In terms of the details, the course leaders and the council officials at each of the district and shire tier authorities need to work through the dates. Advertising the programme – are schools, youth centres and libraries receiving publicity in time? Programme start dates – are councillors and youth workers made aware? Project planning – what days are these going to start and are your customer service/enquiry lines all tipped off about the likelihood of receiving calls? What are the most appropriate dates for councillors to engage with the young people on the programme? The Peterborough group had a councillor with them for a morning session introducing them to local government. Can this be adopted by all of the other Cambridgeshire local authorities and built in and a formal part of the programme?

Turning Puffles’ eyes towards Cambridge City Council

Poor souls – they have a politically-aware dragon fairy in their neighbourhood making all sorts of unreasonable demands on them!

I’ll given them till this time next year, mindful that there is huge political uncertainty over the next 6 months with council elections ahead – one that has a reasonable chance of Labour taking control of the council from the Liberal Democrats. (Deferring to Phil Rodgers’ analysis here).

In a nutshell, I’m going to be leaning on the City Council to show some evidence of strategic planning and co-ordination with the NCS course leaders in Cambridge.

That doesn’t need to mean a huge amount of extra work. But at some stage it may require working with the county council to bring together senior managers of the city’s secondary schools, further education colleges, major employers and local charities to come to some agreement about how the city is going to help the young people on the NCS programme achieve their potential. If that model works, it’s one that other district councils in Cambridgeshire can modify and adopt. I’m picking Cambridge because I can only do one district council at a time! (But if someone else in other Cambridgeshire districts wants to go after their area, feel free!)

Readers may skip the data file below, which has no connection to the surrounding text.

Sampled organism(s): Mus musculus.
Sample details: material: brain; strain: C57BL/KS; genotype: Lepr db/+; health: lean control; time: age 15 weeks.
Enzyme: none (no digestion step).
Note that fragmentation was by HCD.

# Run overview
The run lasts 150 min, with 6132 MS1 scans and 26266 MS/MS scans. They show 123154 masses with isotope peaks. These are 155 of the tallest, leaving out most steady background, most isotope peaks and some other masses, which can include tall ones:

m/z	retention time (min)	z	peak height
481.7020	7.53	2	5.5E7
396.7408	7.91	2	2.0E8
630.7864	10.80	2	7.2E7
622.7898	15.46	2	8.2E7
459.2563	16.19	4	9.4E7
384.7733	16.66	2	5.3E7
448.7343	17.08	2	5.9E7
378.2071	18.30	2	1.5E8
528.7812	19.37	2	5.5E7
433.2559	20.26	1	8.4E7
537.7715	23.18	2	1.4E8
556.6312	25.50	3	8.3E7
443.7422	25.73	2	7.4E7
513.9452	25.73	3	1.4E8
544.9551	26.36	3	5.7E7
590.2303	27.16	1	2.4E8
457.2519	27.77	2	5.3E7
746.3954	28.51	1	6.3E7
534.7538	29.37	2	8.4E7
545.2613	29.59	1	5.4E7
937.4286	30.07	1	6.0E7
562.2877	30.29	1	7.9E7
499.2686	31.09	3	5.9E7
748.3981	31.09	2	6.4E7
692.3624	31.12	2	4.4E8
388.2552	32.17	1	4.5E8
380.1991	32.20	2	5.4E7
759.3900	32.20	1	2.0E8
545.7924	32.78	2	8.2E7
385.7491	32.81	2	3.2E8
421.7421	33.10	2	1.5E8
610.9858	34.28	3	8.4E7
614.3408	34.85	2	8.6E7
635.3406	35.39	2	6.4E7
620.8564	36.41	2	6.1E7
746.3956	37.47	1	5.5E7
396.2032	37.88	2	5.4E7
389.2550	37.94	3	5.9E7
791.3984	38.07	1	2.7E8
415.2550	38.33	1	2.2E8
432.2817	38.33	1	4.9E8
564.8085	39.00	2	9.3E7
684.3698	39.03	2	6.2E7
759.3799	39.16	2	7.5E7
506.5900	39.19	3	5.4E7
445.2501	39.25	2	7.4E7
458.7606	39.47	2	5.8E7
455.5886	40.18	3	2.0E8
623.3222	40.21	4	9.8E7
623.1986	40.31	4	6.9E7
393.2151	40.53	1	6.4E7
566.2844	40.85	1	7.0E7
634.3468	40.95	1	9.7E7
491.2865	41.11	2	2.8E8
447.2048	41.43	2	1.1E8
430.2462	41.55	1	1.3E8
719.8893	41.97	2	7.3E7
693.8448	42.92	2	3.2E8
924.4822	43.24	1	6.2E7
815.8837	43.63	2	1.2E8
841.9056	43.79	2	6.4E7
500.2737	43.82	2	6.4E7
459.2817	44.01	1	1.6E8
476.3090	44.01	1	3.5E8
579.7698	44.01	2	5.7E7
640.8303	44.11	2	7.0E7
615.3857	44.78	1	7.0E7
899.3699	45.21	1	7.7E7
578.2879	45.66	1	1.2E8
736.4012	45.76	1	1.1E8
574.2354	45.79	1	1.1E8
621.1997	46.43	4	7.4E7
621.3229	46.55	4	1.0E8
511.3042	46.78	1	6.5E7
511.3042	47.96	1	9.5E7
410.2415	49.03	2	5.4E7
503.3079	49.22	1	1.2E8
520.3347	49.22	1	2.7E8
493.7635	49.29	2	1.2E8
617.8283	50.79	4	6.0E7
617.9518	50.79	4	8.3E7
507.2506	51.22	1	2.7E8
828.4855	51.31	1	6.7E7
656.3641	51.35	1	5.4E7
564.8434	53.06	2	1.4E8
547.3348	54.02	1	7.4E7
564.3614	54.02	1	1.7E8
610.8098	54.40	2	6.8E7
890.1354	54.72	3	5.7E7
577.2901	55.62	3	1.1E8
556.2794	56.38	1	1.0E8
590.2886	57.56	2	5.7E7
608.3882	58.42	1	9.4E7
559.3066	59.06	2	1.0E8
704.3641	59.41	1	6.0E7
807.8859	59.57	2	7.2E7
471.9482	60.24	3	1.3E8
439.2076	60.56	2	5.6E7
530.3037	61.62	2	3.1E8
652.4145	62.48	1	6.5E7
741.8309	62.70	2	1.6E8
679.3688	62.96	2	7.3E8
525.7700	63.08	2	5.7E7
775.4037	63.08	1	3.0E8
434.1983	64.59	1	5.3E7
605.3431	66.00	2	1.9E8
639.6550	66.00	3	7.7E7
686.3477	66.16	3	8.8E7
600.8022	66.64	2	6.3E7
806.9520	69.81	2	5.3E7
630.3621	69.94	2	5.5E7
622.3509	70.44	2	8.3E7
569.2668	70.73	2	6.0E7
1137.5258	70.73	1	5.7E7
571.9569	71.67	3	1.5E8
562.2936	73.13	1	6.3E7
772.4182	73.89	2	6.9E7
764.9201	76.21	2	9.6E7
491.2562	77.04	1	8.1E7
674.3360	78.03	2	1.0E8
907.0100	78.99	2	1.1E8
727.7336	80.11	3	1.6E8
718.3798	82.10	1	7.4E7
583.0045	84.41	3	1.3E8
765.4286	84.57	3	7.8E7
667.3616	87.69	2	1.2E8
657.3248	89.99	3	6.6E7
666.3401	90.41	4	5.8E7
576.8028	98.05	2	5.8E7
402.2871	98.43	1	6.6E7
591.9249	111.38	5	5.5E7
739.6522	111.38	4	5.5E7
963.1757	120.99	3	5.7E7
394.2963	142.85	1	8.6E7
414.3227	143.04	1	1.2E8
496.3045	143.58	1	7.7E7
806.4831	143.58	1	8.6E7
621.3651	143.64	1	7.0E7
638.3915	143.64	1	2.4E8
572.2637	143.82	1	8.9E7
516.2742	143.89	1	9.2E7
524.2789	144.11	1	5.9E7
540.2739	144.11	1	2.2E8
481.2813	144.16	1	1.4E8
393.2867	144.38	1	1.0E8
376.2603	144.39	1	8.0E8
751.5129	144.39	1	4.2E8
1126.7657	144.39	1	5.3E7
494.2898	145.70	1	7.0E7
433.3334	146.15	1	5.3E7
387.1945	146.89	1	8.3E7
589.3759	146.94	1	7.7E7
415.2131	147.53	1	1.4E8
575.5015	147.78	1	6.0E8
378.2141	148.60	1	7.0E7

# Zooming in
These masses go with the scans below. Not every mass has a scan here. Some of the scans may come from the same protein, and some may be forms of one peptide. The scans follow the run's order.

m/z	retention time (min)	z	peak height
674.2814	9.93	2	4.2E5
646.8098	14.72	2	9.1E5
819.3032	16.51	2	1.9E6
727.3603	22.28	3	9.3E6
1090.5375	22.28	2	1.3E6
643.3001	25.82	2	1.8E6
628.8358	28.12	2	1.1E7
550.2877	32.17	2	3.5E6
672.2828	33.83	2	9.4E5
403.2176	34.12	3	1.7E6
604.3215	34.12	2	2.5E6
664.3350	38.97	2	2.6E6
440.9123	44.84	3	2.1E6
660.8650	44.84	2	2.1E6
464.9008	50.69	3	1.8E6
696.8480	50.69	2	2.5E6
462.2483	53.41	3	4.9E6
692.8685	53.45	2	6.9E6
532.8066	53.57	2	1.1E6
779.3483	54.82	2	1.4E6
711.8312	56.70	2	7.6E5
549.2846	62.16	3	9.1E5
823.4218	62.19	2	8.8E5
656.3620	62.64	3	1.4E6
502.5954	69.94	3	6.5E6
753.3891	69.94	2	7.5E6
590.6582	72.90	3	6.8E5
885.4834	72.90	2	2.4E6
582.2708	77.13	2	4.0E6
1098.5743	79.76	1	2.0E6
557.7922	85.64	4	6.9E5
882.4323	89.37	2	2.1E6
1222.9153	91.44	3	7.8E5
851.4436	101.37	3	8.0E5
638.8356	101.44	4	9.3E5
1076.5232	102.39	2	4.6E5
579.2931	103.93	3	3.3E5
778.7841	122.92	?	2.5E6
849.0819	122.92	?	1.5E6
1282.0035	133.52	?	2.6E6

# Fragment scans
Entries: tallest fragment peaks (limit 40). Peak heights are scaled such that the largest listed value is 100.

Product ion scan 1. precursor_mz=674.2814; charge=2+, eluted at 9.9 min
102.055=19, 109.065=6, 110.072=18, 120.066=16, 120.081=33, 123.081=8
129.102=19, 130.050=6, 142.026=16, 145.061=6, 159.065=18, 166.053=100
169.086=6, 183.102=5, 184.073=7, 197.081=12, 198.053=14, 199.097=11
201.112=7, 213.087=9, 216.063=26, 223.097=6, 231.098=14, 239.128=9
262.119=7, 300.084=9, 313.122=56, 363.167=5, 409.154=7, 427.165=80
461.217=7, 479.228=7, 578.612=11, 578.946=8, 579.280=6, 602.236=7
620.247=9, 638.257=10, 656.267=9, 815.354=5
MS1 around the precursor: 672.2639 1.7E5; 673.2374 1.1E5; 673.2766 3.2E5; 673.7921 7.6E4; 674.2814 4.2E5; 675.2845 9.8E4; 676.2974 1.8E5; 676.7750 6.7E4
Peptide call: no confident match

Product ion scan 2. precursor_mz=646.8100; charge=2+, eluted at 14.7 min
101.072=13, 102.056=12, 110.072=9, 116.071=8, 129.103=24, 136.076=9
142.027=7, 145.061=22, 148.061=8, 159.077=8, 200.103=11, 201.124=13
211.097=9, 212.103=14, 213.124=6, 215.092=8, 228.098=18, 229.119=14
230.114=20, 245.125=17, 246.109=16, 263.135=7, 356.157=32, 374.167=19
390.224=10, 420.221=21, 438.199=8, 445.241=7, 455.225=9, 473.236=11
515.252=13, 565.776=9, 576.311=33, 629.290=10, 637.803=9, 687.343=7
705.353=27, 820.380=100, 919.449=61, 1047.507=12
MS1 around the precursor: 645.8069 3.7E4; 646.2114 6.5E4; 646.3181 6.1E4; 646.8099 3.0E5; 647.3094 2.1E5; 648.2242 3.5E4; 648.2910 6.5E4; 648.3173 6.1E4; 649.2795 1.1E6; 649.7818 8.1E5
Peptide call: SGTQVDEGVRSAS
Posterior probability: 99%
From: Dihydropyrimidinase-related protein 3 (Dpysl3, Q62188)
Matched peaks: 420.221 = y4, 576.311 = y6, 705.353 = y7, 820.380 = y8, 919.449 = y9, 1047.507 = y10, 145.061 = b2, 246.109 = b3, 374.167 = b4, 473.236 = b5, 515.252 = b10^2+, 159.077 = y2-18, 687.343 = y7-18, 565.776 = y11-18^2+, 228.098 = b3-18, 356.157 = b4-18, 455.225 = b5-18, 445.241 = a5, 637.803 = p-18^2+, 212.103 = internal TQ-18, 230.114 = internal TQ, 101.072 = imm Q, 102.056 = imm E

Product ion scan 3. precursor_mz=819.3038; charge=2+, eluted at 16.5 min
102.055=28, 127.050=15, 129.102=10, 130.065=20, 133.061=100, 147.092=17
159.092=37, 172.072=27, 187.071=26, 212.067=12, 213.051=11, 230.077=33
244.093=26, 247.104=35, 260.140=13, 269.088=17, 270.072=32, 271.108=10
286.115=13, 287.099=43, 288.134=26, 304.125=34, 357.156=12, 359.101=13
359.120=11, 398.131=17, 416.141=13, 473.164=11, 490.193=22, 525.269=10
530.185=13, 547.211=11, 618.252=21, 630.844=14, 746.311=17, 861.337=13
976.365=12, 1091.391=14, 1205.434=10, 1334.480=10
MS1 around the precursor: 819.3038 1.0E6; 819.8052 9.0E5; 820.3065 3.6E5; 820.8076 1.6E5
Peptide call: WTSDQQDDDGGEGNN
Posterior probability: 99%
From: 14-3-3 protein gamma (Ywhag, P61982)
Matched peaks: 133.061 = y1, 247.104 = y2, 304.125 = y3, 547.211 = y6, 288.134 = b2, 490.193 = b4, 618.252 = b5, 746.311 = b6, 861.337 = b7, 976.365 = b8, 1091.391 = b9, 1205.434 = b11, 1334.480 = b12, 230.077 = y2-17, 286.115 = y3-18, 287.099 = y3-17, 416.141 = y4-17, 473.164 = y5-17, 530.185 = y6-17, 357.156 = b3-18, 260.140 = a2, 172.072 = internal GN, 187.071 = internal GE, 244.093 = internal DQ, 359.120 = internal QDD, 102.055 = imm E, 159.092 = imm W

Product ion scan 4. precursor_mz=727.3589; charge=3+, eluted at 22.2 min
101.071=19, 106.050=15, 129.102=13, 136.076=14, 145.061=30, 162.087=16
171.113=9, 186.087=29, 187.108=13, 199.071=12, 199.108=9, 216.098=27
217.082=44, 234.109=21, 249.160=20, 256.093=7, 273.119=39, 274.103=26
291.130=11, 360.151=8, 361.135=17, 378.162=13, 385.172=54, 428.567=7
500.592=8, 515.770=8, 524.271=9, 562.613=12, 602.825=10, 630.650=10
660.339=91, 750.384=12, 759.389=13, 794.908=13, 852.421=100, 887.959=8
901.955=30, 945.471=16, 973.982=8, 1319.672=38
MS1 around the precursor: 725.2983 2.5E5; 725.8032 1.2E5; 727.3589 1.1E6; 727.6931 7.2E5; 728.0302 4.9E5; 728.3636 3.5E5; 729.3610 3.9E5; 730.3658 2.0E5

Teenagers in Cambridgeshire are more than doing their bit through the NCS programme. It’s time for us adults to do ours.


3 thoughts on “Councillors need to wake up to the National Citizen Service programme

  1. I’m up for this, Puffles, but there’s a big chunk of responsibility there that belongs to the County as well – I hate silos especially when it comes to community work, but we have to make sure that we try to include the council that’s actually responsible for youth work, FE colleges and schools – and they have real budget problems that limit their ability to do more than statutory responsibility work. However, that’s about councils, not individual councillors and groups, and I think these guys are incredibly impressive – and I want to talk to them.

  2. Pre expansion it was recommended that the NCS be linked to citizenship education in schools with a focus on active citizenship (Youth Citizenship Commission).

    As it is NCS is an expensive and selective way of providing a narrow range of opportunities for a limited time period to a narrow age range of young people. Opportunities that were avaliable nationally, all year round for a much broader age range of young people by Youth Services and voluntary groups were jettisoned in favour of this big society venture. Decimating local professionals, voluntary groups and support with a centralised, top down agenda.

    To expect people to keep chasing after each new government initiative, whilst knowing full well all that is built up will be torn down around you takes a special sort of motivation.
    Yours, a cynical ex-youth worker of fifteen years relocated out of their community